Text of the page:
“The elites are taking over,” the man told me as we stood in line together at the coffee shop. He had a common and sensible face, the sort of bloke who I could instantly see was, like myself, a graduate with honours summa cum dilligaf from the School of Hard Knocks.
He was gesturing at the paper on the table nearby; a fifteen-page spread from an everyday multinational media conglomerate explaining how one of their columnists had been fired simply for being racist to a child. “See that? They’re taking over,” he repeated.
“That’s the elites for you,” I agreed. “They think they’re better than us.”
The TV on the wall was interviewing a billionaire CEO on the morning news. “The elites – now the thing about these people is – they’re everywhere,” he was saying. “They’re taking over everything.” The millionaire talking head news anchor whose face I had seen on a thousand billboards nodded, exactly in the way that I would have nodded, and I knew that he was my friend as well, and I was worried, because he was worried.
“No one is safe.”
My new friend from the coffee shop took a long, down-to-earth slug of his flat white, and I was reassured to see that he did it in a normal way, not an elite sort of way, like the way someone might drink a soy latte. “You won’t be able to get coffee like this once the elites have finished taking over,” he said.
A silent understanding passed between us. We turned as one to scrutinise our barista, who had a suspiciously elite amount of piercings and hair dye. Were they one of the elites? Did they think they were better than us? “They are everywhere,” I mused aloud.
“And they are taking over,” my new friend reminded me. Our eyes narrowed.
As we prepared to (easily) physically overpower this ivory tower egghead, the manager intervened. “Why do you want to destroy the dairy industry?!” he shouted at the barista, who broke down crying in a fragile yet curiously snobbish way.
“You’re the one who wanted the elitist flexibility to pick and choose your shifts through casual employment, and now I’m using it to fire you!” he screamed. Our would-be overlord bawled their way out of the building and out of their employment contract, sobbing in a gender non-conforming fashion which disgusted me.
The manager shook our hands and, by way of apology, invited us to a free muffin at any of his other six chain cafes in the CBD. Another battler, and a true ally against the elites.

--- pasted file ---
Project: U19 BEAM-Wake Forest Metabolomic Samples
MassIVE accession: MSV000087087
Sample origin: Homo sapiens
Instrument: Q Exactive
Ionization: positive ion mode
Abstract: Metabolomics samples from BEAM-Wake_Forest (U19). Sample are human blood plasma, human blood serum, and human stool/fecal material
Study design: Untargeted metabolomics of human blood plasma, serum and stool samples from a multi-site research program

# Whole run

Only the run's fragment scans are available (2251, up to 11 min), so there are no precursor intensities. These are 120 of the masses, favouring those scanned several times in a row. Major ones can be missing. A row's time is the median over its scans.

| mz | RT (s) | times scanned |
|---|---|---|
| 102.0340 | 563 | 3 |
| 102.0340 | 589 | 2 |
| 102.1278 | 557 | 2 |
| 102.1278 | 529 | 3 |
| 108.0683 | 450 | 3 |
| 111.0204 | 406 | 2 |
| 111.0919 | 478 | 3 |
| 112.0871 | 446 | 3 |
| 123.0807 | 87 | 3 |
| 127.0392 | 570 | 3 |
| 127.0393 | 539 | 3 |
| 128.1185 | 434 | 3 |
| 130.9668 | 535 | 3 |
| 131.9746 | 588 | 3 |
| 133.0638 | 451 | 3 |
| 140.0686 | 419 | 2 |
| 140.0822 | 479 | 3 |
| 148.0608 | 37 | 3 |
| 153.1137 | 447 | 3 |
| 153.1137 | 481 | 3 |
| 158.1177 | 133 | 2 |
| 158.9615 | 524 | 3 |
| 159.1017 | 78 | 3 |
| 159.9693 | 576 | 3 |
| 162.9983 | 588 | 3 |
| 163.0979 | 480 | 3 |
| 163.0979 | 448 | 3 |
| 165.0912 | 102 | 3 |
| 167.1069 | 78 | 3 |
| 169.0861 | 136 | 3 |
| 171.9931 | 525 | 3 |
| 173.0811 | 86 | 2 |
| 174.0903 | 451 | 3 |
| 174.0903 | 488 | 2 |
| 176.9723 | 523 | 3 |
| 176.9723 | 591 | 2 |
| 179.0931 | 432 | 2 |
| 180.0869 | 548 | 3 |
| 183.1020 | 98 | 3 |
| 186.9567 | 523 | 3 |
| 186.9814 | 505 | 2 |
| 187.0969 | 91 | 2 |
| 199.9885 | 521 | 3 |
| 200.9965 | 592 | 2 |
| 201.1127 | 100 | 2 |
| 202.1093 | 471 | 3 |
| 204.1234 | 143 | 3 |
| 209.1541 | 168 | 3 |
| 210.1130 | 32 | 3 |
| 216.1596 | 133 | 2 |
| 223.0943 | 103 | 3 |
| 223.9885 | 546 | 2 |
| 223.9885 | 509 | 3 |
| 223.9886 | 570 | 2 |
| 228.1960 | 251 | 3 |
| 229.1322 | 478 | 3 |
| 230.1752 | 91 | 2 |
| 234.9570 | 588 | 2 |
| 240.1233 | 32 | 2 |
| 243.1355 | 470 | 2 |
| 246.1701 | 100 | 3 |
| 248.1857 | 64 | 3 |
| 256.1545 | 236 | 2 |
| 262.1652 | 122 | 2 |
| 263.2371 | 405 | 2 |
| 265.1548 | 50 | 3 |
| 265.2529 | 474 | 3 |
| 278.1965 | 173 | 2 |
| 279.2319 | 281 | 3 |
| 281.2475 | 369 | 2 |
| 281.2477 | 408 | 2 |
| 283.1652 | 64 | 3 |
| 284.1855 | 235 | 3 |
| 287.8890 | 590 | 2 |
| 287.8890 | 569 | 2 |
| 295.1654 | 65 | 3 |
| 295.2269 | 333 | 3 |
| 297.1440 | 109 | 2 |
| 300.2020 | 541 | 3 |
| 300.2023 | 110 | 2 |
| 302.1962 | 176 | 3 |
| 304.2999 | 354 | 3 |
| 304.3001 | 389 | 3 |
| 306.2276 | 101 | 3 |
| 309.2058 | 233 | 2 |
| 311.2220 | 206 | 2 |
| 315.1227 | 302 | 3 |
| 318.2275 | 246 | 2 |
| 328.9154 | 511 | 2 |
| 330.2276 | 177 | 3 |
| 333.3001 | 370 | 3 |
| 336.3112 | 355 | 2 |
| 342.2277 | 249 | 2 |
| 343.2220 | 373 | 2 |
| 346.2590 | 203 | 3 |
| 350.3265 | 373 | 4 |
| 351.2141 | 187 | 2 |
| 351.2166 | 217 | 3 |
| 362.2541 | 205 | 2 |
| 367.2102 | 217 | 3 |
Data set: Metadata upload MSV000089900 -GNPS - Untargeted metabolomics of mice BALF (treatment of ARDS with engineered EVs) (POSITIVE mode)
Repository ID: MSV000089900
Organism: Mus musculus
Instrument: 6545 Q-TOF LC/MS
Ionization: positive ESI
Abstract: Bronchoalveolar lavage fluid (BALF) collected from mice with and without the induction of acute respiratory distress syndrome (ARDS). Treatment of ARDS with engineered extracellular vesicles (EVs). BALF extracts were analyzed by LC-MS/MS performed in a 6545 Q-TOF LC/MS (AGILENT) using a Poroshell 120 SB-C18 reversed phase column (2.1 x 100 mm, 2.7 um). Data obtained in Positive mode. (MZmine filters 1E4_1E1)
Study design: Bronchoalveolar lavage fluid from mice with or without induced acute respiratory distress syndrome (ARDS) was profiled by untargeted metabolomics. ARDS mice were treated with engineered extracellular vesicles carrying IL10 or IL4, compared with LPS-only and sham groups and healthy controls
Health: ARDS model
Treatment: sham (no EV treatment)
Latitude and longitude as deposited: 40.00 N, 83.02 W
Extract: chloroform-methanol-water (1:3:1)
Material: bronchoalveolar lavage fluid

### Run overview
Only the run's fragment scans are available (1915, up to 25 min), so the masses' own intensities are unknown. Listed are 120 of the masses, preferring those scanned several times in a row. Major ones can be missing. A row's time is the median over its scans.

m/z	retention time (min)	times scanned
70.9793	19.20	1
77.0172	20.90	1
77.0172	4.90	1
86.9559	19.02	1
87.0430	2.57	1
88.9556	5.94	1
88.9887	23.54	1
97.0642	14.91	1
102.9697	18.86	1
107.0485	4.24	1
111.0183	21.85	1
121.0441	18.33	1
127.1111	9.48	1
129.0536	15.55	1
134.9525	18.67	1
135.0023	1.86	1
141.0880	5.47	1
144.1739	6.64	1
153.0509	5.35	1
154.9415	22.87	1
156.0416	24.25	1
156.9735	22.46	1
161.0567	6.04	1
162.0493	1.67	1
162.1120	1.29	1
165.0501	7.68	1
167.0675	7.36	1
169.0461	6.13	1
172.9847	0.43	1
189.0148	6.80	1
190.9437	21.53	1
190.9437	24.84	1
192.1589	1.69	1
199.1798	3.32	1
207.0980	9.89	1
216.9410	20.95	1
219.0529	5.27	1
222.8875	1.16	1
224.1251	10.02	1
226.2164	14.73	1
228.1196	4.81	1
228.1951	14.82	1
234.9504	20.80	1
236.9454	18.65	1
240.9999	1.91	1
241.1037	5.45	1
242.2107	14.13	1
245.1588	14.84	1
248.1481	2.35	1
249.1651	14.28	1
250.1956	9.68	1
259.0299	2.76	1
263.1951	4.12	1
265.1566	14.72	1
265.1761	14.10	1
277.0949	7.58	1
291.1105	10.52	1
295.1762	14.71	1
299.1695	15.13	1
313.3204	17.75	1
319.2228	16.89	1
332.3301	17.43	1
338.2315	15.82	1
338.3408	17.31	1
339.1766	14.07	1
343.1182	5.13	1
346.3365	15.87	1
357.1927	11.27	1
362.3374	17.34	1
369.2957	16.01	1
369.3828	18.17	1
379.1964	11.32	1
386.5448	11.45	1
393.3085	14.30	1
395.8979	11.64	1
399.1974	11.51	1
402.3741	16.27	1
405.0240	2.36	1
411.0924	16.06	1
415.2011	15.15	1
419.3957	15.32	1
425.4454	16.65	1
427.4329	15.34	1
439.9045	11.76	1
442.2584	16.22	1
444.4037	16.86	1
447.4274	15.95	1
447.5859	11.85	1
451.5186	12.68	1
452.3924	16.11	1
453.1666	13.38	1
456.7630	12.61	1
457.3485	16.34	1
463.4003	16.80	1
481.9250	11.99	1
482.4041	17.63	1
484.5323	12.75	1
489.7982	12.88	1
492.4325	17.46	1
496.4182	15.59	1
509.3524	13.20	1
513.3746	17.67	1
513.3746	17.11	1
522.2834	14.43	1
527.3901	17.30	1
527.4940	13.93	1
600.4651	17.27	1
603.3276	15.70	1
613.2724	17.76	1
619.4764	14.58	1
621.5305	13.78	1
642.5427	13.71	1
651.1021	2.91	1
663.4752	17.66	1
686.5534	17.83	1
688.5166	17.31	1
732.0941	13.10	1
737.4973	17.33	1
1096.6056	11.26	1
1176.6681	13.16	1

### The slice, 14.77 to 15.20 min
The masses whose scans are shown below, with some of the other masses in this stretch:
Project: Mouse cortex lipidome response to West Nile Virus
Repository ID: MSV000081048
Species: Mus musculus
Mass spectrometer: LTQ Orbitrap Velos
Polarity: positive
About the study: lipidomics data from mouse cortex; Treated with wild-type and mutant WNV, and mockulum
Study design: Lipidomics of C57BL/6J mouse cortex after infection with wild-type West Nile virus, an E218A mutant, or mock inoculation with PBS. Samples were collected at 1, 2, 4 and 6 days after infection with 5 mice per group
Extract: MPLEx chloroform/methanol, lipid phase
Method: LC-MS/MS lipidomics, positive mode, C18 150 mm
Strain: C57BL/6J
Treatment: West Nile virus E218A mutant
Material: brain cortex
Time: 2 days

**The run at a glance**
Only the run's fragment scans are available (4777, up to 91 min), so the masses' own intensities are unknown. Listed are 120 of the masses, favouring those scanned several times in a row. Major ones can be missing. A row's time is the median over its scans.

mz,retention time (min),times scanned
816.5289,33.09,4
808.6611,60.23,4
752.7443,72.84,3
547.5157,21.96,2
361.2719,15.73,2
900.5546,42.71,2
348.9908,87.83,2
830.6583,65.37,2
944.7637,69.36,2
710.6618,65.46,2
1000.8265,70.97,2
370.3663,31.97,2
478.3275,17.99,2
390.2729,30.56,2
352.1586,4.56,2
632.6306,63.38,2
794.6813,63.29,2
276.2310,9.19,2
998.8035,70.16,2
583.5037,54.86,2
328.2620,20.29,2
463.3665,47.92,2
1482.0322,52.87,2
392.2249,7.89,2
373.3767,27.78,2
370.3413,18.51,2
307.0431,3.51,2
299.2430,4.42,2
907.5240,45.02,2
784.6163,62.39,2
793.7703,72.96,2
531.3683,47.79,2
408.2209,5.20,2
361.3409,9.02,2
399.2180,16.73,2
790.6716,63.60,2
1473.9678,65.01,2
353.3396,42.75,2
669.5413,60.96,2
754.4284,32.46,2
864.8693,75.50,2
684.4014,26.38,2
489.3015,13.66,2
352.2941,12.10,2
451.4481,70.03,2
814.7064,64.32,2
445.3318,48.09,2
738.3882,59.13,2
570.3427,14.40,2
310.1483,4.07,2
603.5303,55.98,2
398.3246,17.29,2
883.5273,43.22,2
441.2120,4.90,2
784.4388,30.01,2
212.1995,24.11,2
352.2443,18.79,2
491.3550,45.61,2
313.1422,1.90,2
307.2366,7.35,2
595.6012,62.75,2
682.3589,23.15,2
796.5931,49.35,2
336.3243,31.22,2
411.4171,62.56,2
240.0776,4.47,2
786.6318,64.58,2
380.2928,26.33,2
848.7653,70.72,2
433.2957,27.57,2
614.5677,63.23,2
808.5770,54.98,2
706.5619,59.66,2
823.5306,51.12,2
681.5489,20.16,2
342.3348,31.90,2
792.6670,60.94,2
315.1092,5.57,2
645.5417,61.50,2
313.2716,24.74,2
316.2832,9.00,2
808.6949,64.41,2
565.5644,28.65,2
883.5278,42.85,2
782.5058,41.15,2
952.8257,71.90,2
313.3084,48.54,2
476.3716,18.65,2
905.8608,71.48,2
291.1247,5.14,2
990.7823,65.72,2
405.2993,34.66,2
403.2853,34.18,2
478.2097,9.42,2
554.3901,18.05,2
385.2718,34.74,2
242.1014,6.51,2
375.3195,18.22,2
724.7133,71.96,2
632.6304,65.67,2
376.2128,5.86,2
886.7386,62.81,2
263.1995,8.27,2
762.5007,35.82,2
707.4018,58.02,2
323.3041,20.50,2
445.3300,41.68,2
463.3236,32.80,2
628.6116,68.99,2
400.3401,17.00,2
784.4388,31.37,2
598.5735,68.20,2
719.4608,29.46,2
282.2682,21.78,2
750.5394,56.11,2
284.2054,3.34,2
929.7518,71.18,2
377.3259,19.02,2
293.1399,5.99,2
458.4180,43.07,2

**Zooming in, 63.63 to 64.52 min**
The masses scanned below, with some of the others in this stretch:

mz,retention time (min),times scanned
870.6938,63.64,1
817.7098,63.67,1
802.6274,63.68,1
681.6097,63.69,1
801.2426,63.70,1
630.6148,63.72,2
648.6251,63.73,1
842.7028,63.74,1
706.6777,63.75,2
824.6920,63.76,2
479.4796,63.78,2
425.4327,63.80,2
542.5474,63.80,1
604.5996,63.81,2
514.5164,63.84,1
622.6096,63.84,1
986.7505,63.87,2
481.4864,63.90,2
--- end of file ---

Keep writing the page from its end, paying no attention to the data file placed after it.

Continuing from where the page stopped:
I said my goodbyes to my new friend and walked back to where I had parked my spotlessly working-class SUV, taken on a rare outing from its garage in my six bedroom house near the waterfront – a normal house that I was fairly confident an everyday Australian would live in, if I was to look into the matter further.
Remembering the warning words of my friend the CEO on television, I looked under the hood and in the wheel arches to see if any elites were hiding there, seeking somewhere warm and dry. Although I couldn’t find any, I still couldn’t relax as I drove the three minutes down the road to my $480,000 a year management job – my mind racing with all the ways that the elites were controlling my life and influencing my actions.
My manager immediately spotted that something was wrong. Growing up next door to each other and going to the same private school meant he was very sensitive to my moods – one of the reasons we worked so well together after I was hired based on merit. “It’s the elites,” I told him, and he nodded sadly.
“I’ve been reading a book about them,” he explained. “It’s called The Elites Tried To Stop Me Publishing This Book. It’s the sequel to I’m Not Allowed To Publish This Book Because Of The Elites. There’s also a podcast and a Netflix special, if you’re interested.”
I was interested – very interested, actually – but right now I was on the verge of panic. “Listen, I think I need to take some time off,” I said. “Just to clear my head. Maybe a couple of months. Would that be okay?”
“Of course, mate,” he said. “Take all the time you need. Your job will be here when you get back.”
A couple of weeks at the ski fields, getting back among real, average Australians – that would be just what I needed. I began to relax as I drove home, listening to the podcast my manager recommended. It really was inspirational, hearing how the elites had tried and failed to stop this man from publishing his seventh book. “They can be beaten,” the voice urged me. “We still have time to stop the takeover.”
I nodded to myself. He was right – with a bit of work, any one of us could have a sold out national stand up tour.
Everything was going to be okay.